Mitch Lebe is a veteran newsman with more than 50 years in New York radio.
He worked more than a decade at WYNY and sister station WNBC, followed by WCBS-AM throughout the 1990s.
In the new millennium, Lebe was prominently heard on Bloomberg Radio/WBBR.
On September 11, 2001, he was co-anchor of the afternoon shift.
Lebe spoke with FishbowlNY for our special series–9/11: New York Remembers.
“It was a day that we were starting a new jingle package,” Lebe says.
So that morning, Lebe, wanting to hear what to expect later, tuned to Bloomberg’s website for the streaming audio and the 9 a.m. jingles.
While waiting, he heard a traffic report at 8:55 a.m.
“I hear the helicopter [reporter] say, ‘There are flames coming out of the World Trade Center. We don’t know for sure, but we think a plane hit the building.’”
Those were the first words that Lebe heard via the Internet audio. From his Manhattan home, Lebe immediately shut off the computer and turned on the TV, as the situation got more drastic.
“This plane is coming toward the building,” Lebe recalls. “I wasn’t positive at this point, except that everybody said the first plane was like a piper cub. This is no piper cub. This has got to be another plane.”
And at 9:03, a second jet crashed into the south tower of the twin towers.
Ever the broadcaster, Lebe jumped into breaking news mode. He called the radio station and gathered his tape recorder, and set out to speak to people on the streets of New York. Lebe spent much of the time from 10 a.m. to 1:30 p.m. on Fifth Avenue.
“There was a strange, eerie, I don’t want to say quiet, but people were apprehensive,” Lebe recalls. “And you knew that it just wasn’t another day.”
Later, as the situation remained fluid, Lebe, who joined WBBR in 2000, began his anchoring duties at 3 p.m. with Catherine Cowdery. They had only been teamed since the week, or possibly the day, before.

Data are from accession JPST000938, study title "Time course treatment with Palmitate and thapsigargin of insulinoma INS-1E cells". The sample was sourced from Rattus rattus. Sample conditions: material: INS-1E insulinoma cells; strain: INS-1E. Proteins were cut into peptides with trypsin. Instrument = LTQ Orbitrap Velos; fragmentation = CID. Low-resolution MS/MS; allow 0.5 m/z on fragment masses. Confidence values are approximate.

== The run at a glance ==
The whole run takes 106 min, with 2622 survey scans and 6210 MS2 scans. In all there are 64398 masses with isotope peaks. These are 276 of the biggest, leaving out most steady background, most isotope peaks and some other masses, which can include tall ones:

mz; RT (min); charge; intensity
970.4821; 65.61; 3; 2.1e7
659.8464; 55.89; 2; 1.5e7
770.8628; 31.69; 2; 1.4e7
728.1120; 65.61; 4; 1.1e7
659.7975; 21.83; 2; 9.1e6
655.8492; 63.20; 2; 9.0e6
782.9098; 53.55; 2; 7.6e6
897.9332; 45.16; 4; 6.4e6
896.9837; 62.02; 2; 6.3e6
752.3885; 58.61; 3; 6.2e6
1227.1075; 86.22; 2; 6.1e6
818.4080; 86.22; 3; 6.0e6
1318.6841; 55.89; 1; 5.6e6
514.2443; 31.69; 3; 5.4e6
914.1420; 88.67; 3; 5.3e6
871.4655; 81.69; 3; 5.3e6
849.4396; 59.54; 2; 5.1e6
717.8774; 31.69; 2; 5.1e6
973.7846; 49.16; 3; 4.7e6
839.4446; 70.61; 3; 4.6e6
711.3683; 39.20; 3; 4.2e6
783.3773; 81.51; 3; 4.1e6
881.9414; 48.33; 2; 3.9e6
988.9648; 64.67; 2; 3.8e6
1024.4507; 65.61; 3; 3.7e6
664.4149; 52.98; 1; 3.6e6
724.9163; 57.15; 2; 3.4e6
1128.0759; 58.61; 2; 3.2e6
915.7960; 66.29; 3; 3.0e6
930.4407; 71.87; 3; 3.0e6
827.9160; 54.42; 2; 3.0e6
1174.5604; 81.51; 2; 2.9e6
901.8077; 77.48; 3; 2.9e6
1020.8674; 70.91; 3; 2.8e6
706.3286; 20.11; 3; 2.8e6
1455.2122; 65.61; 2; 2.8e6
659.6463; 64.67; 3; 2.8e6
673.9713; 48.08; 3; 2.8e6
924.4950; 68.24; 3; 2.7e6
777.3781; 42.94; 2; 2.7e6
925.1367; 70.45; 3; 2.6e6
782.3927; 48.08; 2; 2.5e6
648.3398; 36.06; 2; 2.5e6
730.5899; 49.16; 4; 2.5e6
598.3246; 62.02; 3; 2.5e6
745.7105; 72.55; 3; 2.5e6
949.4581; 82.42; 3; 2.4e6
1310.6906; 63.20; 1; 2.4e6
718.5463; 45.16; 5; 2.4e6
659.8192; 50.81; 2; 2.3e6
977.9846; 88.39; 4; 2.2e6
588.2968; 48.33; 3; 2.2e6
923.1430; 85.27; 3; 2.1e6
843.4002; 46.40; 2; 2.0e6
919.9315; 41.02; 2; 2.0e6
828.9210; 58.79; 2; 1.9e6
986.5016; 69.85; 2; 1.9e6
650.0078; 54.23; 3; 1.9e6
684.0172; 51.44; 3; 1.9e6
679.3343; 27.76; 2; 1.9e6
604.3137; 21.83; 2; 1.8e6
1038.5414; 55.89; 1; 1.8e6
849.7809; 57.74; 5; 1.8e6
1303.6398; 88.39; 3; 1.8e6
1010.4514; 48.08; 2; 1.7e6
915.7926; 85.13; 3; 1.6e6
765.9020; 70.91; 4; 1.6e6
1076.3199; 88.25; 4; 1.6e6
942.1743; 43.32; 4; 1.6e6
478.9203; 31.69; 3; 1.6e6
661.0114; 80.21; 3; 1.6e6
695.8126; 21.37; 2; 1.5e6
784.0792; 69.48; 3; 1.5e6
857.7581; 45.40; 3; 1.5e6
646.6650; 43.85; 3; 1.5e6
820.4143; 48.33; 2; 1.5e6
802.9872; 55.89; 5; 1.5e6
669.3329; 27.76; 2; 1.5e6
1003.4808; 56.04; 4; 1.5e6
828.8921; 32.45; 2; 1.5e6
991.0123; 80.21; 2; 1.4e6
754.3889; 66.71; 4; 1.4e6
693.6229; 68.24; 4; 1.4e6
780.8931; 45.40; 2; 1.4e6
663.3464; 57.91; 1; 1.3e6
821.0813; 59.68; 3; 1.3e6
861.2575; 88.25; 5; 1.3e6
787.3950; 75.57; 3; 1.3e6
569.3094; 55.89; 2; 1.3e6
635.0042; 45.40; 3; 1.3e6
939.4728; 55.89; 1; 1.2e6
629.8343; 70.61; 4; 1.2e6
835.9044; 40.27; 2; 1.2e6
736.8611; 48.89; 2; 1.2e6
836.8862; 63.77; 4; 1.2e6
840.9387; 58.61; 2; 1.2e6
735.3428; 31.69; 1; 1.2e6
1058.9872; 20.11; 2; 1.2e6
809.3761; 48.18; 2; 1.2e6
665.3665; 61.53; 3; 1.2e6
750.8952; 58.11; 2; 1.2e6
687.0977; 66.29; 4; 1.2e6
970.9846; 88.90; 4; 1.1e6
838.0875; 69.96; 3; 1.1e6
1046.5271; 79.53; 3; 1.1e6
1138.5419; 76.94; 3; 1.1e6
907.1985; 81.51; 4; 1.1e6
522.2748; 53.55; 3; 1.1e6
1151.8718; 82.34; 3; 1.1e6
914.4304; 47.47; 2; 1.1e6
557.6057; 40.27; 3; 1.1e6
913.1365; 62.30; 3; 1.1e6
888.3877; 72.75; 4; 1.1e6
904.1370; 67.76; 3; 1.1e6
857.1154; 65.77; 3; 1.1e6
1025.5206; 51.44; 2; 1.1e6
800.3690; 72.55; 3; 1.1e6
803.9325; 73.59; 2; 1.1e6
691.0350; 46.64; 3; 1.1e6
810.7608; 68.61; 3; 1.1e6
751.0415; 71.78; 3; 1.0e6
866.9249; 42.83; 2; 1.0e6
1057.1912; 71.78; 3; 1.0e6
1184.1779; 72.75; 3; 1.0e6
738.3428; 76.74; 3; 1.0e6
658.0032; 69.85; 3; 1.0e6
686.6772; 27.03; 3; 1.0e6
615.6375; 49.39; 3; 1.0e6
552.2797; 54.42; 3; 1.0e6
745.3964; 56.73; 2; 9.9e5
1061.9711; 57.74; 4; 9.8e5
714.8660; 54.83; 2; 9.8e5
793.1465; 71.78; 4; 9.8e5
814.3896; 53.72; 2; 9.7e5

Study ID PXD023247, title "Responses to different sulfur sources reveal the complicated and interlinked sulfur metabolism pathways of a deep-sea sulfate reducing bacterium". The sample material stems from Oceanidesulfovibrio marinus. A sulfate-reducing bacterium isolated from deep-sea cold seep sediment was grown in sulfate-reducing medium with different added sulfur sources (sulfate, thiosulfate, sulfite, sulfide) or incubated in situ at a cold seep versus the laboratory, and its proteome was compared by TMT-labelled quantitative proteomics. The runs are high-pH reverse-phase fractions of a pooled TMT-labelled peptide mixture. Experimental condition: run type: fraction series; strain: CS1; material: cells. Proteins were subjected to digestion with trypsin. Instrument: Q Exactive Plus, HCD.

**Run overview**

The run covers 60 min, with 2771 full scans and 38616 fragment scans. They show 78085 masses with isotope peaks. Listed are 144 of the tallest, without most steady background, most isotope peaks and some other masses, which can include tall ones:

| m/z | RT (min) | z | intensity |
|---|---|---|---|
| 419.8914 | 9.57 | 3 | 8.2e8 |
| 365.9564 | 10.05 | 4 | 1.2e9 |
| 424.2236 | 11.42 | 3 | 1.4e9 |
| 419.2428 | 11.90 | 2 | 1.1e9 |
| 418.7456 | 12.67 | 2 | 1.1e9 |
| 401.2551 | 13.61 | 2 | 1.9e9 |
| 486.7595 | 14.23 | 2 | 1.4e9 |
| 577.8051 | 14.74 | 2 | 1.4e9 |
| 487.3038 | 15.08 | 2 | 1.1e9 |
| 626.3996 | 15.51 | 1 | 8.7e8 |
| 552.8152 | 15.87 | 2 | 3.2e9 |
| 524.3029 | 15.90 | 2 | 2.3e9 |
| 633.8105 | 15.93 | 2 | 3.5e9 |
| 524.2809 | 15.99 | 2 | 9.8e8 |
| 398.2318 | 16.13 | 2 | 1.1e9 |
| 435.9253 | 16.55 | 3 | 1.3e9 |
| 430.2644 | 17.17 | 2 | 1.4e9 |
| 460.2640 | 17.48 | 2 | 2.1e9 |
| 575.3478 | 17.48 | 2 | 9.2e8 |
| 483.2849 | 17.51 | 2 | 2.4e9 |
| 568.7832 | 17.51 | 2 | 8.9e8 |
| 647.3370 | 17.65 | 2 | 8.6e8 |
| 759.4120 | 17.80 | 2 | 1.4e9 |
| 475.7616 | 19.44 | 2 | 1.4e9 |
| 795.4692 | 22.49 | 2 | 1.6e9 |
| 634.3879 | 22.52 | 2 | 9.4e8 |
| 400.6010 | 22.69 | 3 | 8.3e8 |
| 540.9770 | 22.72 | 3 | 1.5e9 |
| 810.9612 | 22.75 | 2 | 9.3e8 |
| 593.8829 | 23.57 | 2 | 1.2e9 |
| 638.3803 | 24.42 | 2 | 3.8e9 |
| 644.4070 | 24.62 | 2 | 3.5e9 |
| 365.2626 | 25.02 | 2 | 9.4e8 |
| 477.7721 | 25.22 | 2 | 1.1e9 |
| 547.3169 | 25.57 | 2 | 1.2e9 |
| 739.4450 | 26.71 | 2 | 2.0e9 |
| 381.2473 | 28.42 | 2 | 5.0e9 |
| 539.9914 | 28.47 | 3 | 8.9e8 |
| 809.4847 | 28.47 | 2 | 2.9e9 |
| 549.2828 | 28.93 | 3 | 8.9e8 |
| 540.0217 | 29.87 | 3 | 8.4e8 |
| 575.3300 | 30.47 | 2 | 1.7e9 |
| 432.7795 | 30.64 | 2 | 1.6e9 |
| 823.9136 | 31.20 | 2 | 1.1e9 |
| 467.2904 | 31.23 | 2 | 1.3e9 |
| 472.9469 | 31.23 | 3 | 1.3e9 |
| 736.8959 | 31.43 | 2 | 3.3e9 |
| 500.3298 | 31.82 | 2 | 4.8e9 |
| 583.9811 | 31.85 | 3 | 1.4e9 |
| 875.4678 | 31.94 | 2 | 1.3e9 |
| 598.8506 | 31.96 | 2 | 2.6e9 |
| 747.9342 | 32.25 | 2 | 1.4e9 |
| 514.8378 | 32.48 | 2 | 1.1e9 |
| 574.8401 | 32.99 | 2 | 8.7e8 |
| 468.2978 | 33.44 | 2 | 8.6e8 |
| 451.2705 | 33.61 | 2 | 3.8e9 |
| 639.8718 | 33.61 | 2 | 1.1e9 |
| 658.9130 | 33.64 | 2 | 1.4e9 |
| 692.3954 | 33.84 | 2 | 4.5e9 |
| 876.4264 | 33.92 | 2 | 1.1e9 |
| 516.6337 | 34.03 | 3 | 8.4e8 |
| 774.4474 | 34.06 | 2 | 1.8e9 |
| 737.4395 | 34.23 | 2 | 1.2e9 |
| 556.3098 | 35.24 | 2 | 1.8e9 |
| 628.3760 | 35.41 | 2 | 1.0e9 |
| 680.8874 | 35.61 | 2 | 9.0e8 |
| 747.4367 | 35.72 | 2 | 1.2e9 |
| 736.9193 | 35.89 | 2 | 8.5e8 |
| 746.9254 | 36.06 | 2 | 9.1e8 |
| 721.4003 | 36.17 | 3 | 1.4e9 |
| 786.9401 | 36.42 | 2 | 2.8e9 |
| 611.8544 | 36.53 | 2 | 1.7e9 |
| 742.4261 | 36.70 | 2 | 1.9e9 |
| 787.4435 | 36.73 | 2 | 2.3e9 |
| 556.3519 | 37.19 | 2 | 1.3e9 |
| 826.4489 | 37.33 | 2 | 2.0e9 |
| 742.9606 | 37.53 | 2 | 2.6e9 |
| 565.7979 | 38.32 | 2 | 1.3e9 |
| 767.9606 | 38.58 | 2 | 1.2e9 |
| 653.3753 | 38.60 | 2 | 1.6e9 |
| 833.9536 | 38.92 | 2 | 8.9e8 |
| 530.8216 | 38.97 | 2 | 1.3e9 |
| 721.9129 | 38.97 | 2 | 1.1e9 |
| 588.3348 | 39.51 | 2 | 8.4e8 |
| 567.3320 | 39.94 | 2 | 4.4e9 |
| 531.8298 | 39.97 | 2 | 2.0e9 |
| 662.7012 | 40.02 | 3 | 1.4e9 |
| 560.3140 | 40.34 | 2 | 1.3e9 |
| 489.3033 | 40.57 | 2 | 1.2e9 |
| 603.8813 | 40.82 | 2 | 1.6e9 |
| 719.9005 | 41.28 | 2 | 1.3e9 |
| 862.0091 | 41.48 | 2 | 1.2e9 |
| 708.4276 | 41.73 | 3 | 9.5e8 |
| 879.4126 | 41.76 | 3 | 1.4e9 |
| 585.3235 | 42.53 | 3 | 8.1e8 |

To supplement their coverage, Bloomberg sent a stable of radio and print reporters to lower Manhattan.
“The thing that stood out to me …was being on the air live looking at television pictures and hearing the sounds of reporters, and all of a sudden there’s this picture of tower seven collapsing like at 4:30 or 5 in the afternoon,” Lebe remembers. “…I couldn’t believe that.”
While Lebe hadn’t witnessed or reported on a story this severe during his accomplished career, he was able to bring his experience to the forefront.
“You do what you learn to do—You talk, and then bit by bit, one fact is added, another fact is added, they get you somebody to interview, and it builds from there,” Lebe says.
Specific to covering 9/11, Lebe says the above holds true, but he was also forced to deal with the emotions unlike any time earlier (The brother of anchor/traffic reporter John Tucker, who was on air at the time, was killed in the tragedy).
“So it was very emotional for us on a very personal level, very quickly,” Lebe admits. “It was very hard for me to broadcast that day.”
But as a professional, Lebe knew he had a job to do—informing New Yorkers about the latest details.
“You want to get factual information. You don’t want to be an alarmist,” Lebe says. “You want to calm the situation.”
In the end, Lebe, who currently does part time anchoring on WABC-AM, and reporting for WOR through Metro Traffic, says the entire staff at Bloomberg helped make the difficult day run as smoothly as possible.
“The adrenaline, and even without a script, without really knowing where you’re going to next, and a co-anchor that you’re not familiar working with– it all came together,” Lebe recalls.
“Everybody at Bloomberg Radio/WBBR was very proud of the work we did on that day for a station that really was not one of the top tier stations for news,” Lebe admits.
The veteran newscaster also felt a strong attachment to the World Trade Center, where the governor’s New York City office was for years and where Lebe often covered news conferences.
Then, in the days prior to the attacks, Bloomberg Radio hosted lunchtime blues concerts in the World Trade Center plaza.
Lebe emceed a show with the late Odetta (who died in 2008).
“Because I was early, I walked around and looked at this structure, this magnificent building,” Lebe recalls. “…It was just a thrill. This is a beautiful structure; it’s a work of art. I can’t believe that all the times I’ve been in this building for years, I never had a chance to really look and appreciate it.”
Tomorrow, New York’s Dean of TV anchors remembers being behind the desk when the towers came crumbling down.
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